Acute and late clinical outcomes of coronary balloon angioplasty with or without stenting in diabetes - The fact in the "Real World"

Hsin Bang Leu, Ting Yu Chiu, Jaw Wen Chen, Tao Chang Wu, Philip Yu An Ding, Mao Song Chang

Research output: Contribution to journalArticlepeer-review


Background. Diabetes mellitus (DM) is one of the major risk factors of coronary artery disease (CAD). Both short- and long-term prognoses of plain old balloon angioplasty (POBA) are poorer in CAD patients with DM than in those without. Recent evidence indicates that coronary stenting significantly improves clinical results of POBA in CAD patients. However, the benefit of coronary stenting remains controversial in DM patients. The purpose of this study was to evaluate the acute and late clinical outcomes of coronary stenting as compared with POBA in diabetic patients with CAD in the real setting of our daily practice. Methods. Between June 1997 and September 1998, more than 400 consecutive CAD patients receiving POBA with or without coronary stenting were evaluated. The patients were those who had definite clinical diagnosis of DM and received coronary intervention for the first time on their de novo, native lesion(s). Patients were divided into 2 groups according to POBA alone or balloon dilatation followed by coronary stenting. The immediate angiographic results and clinical outcomes, including major adverse cardiovascular events (MACE) as well as recurrent angina within 24 hours after the procedure (acute) and more than 6 months (late) after the procedure were evaluated in the both groups of patients. Results. A total of 124 DM patients, aged 68 ± 8 years with 85% male and 60% multivessel disease, were studied. There was no difference in baseline demographic data between those patients receiving POBA alone (POBA, n = 79) and in combination with coronary stenting (stent, n = 45). The minimal luminal diameter of the target lesion immediately after balloon dilatation was smaller in the stent group than in POBA group (1.36 ± 0.67 vs. 1.96 ± 1.31 mm, p < 0.001). However, the final luminal gain was much larger (1.60 ± 0.64 vs. 0.80 ± 0.88 mm, p < 0.001) and the acute event-free survival rate was higher (97.7% vs. 82.9%, p = 0.019) in stent group than in POBA group. While the percutaneous revascularization rate tended to be less in patients with stent than with POBA (31.8% vs. 49.3%, p = 0.08), the total late MACE rate was similar between both groups (50% vs. 64.7%, p = NS). However, the late event-free survival rates were significantly higher in stenting patients than in those with POBA (34.9% vs. 16.4%, p = 0.037). Conclusions. Diabetic patients with significant CAD were clinically found to be old and largely with multivessel disease for coronary intervention. The immediate angiographic results were better if treated with stenting than with POBA alone. Though the rate of late MACE was similarly high in both groups, coronary stenting rendered a better acute event-free survival rate and especially late event-free survival rate, suggesting its benefit for percutaneous coronary revascularization in diabetic patients.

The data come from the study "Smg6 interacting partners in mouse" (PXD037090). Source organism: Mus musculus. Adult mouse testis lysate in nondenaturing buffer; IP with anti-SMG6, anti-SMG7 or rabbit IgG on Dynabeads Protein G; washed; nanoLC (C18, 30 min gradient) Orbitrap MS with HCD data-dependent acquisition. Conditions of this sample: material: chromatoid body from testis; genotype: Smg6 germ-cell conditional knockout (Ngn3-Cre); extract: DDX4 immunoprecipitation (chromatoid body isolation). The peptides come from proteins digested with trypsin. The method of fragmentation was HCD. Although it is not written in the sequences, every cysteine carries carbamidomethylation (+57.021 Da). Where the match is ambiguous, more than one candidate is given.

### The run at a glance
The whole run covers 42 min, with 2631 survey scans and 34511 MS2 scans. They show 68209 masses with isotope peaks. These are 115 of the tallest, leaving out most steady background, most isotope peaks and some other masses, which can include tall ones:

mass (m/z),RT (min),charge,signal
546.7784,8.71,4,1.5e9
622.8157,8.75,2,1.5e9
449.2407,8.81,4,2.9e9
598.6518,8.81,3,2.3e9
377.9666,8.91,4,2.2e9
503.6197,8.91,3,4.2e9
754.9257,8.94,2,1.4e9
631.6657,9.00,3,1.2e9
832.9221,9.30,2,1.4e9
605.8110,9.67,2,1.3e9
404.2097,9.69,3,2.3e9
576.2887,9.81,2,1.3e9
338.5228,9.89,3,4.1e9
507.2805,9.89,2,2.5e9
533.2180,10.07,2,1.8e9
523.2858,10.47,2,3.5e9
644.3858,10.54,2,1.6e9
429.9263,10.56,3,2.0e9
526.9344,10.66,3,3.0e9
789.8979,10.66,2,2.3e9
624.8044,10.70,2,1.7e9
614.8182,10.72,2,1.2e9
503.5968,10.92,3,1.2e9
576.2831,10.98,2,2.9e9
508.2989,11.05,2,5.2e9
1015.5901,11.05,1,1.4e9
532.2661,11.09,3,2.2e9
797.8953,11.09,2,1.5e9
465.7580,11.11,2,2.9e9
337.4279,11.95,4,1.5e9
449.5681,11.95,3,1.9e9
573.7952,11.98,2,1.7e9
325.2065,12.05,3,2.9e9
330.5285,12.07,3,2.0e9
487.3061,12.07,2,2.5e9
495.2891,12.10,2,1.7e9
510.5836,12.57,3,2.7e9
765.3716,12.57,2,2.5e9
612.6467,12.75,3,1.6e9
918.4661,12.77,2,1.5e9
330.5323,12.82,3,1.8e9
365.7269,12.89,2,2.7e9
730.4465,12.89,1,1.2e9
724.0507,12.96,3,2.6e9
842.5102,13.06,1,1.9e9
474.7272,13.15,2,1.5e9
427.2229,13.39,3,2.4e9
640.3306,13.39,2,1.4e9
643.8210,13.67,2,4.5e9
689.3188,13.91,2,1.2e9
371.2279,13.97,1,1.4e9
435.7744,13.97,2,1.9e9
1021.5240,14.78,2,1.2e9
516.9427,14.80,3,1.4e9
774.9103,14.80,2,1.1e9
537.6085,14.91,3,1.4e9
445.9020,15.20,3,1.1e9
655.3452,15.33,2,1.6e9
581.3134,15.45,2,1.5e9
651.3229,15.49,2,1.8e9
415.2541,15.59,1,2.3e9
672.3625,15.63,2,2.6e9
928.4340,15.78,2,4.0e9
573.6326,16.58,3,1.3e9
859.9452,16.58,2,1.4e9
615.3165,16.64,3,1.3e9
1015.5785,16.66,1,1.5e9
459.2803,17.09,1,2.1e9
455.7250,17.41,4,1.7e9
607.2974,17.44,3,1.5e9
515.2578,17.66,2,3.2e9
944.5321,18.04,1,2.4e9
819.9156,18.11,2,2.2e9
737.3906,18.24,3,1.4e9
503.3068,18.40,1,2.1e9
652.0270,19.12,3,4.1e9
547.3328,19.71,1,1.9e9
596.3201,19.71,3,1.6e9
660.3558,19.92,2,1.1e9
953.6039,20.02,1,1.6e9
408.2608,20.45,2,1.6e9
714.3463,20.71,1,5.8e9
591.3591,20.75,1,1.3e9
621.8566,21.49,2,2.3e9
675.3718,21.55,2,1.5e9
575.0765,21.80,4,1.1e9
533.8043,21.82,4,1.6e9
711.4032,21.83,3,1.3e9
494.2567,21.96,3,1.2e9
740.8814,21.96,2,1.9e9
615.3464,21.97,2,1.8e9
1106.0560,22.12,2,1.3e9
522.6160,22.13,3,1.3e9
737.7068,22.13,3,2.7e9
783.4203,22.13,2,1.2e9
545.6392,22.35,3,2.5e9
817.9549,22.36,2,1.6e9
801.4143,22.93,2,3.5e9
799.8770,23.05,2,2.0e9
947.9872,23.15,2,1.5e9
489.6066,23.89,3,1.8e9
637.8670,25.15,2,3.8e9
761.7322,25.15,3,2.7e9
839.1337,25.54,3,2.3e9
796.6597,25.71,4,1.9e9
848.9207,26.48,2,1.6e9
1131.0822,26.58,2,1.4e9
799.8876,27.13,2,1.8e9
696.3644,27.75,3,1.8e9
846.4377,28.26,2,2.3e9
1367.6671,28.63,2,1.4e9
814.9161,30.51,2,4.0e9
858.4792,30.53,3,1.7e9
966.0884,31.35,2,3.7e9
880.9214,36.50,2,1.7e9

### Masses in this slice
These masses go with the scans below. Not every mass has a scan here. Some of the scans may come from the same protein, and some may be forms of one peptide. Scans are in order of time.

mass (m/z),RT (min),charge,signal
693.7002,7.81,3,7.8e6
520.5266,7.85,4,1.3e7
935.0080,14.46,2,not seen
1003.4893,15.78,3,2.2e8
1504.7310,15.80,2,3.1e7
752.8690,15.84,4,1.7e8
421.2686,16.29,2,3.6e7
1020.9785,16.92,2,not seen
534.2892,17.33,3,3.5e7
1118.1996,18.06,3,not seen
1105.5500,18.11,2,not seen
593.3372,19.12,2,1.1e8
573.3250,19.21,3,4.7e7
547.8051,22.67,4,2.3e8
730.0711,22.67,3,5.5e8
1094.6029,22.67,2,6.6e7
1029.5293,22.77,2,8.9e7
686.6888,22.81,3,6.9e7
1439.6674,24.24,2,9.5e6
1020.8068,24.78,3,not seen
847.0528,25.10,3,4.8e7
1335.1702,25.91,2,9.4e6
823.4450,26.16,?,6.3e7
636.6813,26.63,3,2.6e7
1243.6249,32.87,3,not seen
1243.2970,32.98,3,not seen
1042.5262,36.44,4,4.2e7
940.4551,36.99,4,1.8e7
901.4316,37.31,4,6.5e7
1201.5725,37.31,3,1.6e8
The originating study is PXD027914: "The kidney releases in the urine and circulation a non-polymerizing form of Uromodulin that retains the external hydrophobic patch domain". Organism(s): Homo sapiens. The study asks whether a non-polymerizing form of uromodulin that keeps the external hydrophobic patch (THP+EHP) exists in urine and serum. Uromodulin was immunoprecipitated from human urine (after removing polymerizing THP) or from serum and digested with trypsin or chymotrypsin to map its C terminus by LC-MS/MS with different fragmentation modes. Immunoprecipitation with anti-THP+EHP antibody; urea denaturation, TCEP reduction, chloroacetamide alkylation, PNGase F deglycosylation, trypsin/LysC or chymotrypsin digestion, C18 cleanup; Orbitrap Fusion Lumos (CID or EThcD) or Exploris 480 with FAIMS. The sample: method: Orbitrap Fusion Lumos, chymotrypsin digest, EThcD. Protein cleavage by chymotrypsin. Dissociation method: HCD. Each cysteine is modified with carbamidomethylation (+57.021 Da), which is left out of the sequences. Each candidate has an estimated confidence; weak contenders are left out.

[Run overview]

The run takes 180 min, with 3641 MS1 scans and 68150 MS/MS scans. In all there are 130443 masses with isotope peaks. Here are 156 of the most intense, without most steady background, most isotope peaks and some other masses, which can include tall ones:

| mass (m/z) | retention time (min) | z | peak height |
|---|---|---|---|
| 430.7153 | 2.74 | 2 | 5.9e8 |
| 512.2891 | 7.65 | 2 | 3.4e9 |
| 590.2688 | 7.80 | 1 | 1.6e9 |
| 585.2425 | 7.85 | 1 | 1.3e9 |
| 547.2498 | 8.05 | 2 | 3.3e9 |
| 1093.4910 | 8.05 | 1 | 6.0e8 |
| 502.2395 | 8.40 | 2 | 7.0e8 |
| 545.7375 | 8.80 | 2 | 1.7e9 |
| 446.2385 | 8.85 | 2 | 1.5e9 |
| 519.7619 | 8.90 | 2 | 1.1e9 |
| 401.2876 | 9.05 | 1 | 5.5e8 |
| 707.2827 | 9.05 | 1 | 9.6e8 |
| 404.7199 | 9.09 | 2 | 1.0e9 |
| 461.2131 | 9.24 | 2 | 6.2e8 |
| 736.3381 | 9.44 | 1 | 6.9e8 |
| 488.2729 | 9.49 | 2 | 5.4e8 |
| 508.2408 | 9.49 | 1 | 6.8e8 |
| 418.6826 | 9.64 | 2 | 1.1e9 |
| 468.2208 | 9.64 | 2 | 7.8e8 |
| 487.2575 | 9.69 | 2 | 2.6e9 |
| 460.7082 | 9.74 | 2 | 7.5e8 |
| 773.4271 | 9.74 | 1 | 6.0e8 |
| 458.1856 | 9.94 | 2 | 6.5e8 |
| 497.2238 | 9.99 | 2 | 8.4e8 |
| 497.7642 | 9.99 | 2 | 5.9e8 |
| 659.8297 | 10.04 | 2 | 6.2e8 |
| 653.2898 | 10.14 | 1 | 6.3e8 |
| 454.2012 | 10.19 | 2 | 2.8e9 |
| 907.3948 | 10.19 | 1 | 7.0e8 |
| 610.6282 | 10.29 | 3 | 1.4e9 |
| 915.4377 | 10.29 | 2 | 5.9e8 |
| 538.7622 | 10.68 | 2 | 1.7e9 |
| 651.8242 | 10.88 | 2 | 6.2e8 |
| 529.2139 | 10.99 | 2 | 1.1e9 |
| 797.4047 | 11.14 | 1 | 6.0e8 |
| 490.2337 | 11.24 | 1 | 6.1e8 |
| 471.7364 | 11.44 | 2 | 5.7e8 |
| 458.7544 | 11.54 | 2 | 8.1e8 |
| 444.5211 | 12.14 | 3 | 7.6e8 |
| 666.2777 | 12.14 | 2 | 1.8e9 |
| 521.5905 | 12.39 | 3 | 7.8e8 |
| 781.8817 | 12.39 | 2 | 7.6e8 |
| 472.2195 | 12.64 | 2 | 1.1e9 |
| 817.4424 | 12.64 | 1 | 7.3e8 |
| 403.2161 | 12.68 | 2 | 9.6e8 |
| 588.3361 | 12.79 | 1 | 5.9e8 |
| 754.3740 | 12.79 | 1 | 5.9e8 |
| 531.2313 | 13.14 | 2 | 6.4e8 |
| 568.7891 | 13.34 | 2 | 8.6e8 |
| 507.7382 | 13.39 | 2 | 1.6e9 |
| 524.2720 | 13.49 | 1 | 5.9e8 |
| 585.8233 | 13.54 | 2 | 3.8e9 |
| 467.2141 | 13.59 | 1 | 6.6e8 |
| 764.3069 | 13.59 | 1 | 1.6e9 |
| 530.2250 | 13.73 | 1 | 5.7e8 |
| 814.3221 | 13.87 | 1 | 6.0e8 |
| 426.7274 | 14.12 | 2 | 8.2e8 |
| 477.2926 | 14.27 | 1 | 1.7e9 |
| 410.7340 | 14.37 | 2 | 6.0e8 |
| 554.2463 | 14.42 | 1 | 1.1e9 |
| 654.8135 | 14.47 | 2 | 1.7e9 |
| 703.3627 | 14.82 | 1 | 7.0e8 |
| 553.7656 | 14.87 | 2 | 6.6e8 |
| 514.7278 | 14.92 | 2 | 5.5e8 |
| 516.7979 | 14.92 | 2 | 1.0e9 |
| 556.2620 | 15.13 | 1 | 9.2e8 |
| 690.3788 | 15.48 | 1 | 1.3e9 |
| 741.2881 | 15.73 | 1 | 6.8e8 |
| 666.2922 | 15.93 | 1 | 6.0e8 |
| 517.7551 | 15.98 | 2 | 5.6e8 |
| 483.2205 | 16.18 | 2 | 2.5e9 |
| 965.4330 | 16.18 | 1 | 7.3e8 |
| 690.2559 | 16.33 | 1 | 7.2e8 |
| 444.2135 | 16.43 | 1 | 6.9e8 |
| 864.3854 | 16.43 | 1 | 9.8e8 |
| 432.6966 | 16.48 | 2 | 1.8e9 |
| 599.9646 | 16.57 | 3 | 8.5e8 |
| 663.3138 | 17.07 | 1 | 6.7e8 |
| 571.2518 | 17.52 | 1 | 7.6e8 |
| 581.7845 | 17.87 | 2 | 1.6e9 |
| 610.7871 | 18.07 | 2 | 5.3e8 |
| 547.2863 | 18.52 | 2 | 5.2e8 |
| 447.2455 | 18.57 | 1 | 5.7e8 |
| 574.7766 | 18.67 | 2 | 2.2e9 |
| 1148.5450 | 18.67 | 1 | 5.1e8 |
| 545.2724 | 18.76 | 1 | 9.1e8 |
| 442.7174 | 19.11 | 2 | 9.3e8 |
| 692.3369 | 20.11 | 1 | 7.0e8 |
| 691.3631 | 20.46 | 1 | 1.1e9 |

Original languageEnglish
Pages (from-to)699-708
Number of pages10
JournalJournal of the Chinese Medical Association
Issue number12
Publication statusPublished - Dec 2003
Externally publishedYes


  • Coronary artery disease
  • Coronary stenting
  • Diabetes mellitus
  • Plain old balloon angioplasty

ASJC Scopus subject areas

  • General Medicine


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